PHOENIX, Arizona — A US federal court upheld the suspension of key parts of a controversial Arizona immigration law which came into force last year.
Arizona's governor slammed the ruling -- and vowed to appeal to the US Supreme Court if necessary -- but the Mexican government and rights groups welcomed the decision to maintain a freeze on the law's most disputed parts.
"It sends a very clear message, both to Arizona and to other states that might consider doing something like this, that this is an unconstitutional road to go down," said Omar Jadwat of the American Civil Liberties Union (ACLU).
"There were a lot of nails already in the coffin of this approach, but this is should be final blow," added the ACLU lawyer following the decision by the Ninth US Circuit Court of Appeals.
The disputed Arizona law took effect last July, but was stripped of a controversial provision that would have given police officers the power to check the immigration status of suspected criminals.
The provision had been blocked by a federal court that agreed with the US Department of Justice's argument that immigration issues are the jurisdiction of the US government -- not state governments.
Opponents said the law was xenophobic and would lead to people being stopped on the streets simply because of the way they look. The Mexican government issued a statement welcoming Monday's ruling.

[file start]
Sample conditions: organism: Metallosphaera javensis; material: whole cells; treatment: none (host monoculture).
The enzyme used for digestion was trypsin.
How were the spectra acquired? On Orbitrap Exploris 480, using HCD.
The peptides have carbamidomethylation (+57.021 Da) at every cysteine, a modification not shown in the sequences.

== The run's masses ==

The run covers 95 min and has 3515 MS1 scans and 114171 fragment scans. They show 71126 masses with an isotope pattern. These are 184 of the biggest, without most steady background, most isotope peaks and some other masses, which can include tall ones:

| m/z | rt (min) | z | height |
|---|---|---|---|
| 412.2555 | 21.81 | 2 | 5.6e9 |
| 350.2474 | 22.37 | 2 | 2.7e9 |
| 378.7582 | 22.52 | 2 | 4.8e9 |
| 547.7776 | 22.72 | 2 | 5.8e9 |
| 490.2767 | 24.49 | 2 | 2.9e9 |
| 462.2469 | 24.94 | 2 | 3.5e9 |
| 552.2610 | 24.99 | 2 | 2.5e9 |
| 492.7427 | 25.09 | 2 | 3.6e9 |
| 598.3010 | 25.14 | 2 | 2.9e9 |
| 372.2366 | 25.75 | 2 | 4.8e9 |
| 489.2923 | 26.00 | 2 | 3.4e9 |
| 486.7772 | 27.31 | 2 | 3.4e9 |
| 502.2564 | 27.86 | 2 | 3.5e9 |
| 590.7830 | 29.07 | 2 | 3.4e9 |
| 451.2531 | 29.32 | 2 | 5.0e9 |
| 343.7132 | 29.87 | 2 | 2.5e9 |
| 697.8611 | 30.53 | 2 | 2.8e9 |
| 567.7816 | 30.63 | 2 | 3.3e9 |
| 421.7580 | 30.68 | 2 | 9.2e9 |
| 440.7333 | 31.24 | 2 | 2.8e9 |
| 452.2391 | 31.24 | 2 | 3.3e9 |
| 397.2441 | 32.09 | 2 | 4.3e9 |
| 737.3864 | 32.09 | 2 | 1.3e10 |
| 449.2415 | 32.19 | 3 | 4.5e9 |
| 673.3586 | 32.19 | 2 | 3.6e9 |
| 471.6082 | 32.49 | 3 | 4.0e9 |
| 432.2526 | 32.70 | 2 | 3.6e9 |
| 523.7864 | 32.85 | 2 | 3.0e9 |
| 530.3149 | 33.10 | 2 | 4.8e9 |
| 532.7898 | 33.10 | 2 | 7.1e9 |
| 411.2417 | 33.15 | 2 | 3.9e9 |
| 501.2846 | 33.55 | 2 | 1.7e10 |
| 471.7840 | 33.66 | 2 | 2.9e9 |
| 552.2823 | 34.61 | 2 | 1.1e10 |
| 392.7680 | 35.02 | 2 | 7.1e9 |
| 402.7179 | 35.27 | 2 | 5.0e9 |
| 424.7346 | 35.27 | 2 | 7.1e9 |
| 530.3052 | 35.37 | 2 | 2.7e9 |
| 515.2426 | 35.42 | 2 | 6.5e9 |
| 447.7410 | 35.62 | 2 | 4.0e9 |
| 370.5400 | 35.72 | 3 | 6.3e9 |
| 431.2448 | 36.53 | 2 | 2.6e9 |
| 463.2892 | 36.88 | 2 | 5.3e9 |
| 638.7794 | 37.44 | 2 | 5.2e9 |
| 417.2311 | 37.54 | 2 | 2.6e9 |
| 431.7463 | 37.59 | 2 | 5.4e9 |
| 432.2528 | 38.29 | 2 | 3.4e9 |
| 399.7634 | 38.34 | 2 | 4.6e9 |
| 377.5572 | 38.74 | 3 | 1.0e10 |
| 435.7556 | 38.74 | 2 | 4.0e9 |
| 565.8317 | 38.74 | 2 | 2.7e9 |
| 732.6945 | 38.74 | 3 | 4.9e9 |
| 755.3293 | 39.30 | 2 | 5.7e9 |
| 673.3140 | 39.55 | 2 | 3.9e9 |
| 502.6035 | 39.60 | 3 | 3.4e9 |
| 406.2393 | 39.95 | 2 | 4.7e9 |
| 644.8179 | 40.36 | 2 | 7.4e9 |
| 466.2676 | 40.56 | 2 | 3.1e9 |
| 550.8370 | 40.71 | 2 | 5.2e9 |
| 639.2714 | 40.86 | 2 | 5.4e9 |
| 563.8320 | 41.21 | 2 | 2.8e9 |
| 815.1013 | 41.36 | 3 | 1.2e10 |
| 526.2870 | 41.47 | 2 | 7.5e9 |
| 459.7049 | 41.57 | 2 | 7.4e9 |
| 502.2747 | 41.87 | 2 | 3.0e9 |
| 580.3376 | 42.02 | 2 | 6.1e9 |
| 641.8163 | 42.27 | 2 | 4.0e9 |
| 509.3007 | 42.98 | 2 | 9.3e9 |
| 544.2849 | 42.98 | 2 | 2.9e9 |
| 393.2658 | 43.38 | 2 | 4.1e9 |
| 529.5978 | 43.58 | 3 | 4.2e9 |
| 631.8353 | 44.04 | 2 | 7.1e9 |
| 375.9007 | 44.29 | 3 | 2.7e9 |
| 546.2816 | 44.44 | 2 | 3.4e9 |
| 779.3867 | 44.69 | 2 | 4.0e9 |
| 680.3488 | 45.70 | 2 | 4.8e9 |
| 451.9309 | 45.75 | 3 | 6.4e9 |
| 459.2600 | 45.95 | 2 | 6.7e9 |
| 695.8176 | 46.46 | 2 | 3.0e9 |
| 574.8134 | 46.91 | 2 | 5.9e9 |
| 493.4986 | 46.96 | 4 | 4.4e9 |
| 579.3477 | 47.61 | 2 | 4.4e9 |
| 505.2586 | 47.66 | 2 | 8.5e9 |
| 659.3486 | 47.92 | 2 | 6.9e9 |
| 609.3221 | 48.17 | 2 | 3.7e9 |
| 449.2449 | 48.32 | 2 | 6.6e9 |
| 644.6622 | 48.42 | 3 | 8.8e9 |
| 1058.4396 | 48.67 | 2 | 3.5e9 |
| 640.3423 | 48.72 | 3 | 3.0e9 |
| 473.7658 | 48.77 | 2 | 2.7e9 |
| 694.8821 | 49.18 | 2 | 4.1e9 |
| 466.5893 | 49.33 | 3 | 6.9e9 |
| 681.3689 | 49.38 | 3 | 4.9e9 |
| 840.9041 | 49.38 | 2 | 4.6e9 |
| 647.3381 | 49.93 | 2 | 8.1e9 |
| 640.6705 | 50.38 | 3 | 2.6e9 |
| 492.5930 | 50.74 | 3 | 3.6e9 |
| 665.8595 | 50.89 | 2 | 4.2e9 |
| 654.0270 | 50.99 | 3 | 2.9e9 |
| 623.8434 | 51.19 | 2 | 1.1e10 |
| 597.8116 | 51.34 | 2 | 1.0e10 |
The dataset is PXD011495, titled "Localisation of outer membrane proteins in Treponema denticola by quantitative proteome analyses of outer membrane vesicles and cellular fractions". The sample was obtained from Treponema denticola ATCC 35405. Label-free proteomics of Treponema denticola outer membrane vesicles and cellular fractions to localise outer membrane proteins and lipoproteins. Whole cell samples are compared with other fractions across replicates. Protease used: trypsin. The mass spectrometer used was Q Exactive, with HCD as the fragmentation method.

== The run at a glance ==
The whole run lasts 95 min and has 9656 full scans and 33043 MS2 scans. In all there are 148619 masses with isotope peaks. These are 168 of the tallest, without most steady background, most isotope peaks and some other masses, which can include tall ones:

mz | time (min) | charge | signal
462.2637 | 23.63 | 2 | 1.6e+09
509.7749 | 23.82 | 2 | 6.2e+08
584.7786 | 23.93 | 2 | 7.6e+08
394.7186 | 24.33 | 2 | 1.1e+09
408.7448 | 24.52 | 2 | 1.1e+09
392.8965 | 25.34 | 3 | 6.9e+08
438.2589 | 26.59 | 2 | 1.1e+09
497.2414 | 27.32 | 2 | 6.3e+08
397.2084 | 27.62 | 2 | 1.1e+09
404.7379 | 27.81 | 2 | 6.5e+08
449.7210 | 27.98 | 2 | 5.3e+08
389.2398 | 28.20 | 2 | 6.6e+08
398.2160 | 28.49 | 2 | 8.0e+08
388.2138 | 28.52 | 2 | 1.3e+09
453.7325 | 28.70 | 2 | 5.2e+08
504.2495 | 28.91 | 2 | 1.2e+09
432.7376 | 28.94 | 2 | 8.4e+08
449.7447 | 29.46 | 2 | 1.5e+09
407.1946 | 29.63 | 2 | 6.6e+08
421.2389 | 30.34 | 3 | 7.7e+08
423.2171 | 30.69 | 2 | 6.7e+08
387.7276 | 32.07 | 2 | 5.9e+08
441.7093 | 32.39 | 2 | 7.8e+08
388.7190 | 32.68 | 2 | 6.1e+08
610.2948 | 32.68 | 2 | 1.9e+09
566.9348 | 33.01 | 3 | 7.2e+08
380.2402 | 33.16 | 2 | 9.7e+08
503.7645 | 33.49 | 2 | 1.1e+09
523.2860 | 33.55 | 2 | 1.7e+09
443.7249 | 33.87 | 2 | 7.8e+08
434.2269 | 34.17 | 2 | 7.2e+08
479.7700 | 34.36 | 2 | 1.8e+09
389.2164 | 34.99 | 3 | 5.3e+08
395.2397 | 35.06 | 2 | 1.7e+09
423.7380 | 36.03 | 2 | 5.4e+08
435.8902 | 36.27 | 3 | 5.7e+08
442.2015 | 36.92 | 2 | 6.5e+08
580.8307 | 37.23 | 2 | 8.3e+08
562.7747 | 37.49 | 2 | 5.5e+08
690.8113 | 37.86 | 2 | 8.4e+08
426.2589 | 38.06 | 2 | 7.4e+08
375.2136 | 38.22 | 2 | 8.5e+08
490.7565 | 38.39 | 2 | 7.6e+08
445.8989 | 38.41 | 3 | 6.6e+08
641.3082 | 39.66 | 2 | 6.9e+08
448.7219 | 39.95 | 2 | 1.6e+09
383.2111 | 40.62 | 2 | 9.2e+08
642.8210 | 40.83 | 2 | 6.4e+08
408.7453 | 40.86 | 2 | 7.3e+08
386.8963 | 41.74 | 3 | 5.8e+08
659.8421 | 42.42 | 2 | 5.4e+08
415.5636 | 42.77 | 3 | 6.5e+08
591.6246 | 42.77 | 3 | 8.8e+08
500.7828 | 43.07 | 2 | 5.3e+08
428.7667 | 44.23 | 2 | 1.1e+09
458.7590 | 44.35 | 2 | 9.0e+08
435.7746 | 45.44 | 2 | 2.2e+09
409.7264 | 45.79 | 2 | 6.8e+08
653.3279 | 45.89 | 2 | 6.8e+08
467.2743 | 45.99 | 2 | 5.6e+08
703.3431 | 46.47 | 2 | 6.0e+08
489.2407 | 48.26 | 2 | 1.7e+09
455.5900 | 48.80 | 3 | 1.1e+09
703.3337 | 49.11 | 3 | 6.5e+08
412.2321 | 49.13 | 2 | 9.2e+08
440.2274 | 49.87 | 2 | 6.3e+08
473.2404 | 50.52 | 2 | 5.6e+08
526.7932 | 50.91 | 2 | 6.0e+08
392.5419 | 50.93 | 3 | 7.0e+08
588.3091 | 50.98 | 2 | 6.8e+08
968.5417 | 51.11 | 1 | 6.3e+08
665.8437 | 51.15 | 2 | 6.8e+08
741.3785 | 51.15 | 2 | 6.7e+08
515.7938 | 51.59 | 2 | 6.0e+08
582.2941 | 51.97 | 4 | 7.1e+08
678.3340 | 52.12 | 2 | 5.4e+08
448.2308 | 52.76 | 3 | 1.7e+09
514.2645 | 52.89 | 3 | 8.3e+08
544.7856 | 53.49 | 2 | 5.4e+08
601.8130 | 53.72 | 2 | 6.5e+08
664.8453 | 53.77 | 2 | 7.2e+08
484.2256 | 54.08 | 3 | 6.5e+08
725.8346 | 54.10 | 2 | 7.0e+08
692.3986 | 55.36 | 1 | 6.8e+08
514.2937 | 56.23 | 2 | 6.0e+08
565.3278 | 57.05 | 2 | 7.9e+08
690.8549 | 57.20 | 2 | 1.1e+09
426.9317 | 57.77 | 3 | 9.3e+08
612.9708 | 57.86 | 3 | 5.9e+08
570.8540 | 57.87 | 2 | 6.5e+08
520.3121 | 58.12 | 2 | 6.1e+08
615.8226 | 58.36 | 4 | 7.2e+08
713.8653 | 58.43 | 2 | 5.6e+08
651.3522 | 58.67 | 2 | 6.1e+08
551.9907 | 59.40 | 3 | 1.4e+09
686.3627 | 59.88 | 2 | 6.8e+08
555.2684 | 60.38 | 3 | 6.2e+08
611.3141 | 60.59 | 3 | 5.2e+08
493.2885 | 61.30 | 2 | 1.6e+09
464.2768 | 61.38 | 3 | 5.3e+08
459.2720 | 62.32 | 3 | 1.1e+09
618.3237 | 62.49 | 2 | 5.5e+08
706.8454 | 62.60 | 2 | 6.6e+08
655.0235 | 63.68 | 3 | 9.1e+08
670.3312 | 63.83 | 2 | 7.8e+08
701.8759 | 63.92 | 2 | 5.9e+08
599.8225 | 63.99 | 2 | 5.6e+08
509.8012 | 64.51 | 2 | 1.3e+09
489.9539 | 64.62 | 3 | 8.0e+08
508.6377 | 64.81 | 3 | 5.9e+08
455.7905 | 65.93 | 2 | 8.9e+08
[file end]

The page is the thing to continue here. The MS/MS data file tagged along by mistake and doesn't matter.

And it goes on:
But officials in Arizona say they have to act to stem a tide of illegal immigrants from across the border with Mexico, accompanied by soaring crime rates fueled by people smuggling and gun- and drug-running.
Arizona governor Jan Brewer slammed the ruling, calling it "internationalism run amok."
"I remain steadfast in my belief that Arizona and other states have a sovereign right and obligation to protect their citizens and enforce immigration law in accordance with federal statute," she said.
Arguing that the ruling "does harm to the safety and well-being of Arizonans who suffer the negative effects of illegal immigration," she added: "Today?s decision is internationalism run amok."
"It is outrageous that the Ninth Circuit Court would grant foreign nations the de facto right to veto the duly-enacted laws of a sovereign state of the United States,
And a statement by her office said she and Arizona Attorney General Tom Horne said they were considering their legal options.
"It has always been expected that this legal fight would be a long one. But the Ninth Circuit Court is the most overturned appeals court in the nation for a reason.
"Both Governor Brewer and Attorney General Horne believe that the constitutionality of (the law) will eventually be affirmed."
The row over the Arizona law has thrust the issue of the nation's estimated 11 million illegal immigrants once more into the spotlight, after a series of failed legislative attempts to bring them out of the shadows.
Opinion polls conducted before the law came into force found more than 60 percent of the US population supporting it.
One in three of the 6.6 million people in Arizona is foreign-born and an estimated 460,000 are illegal immigrants, most of whom are Mexican.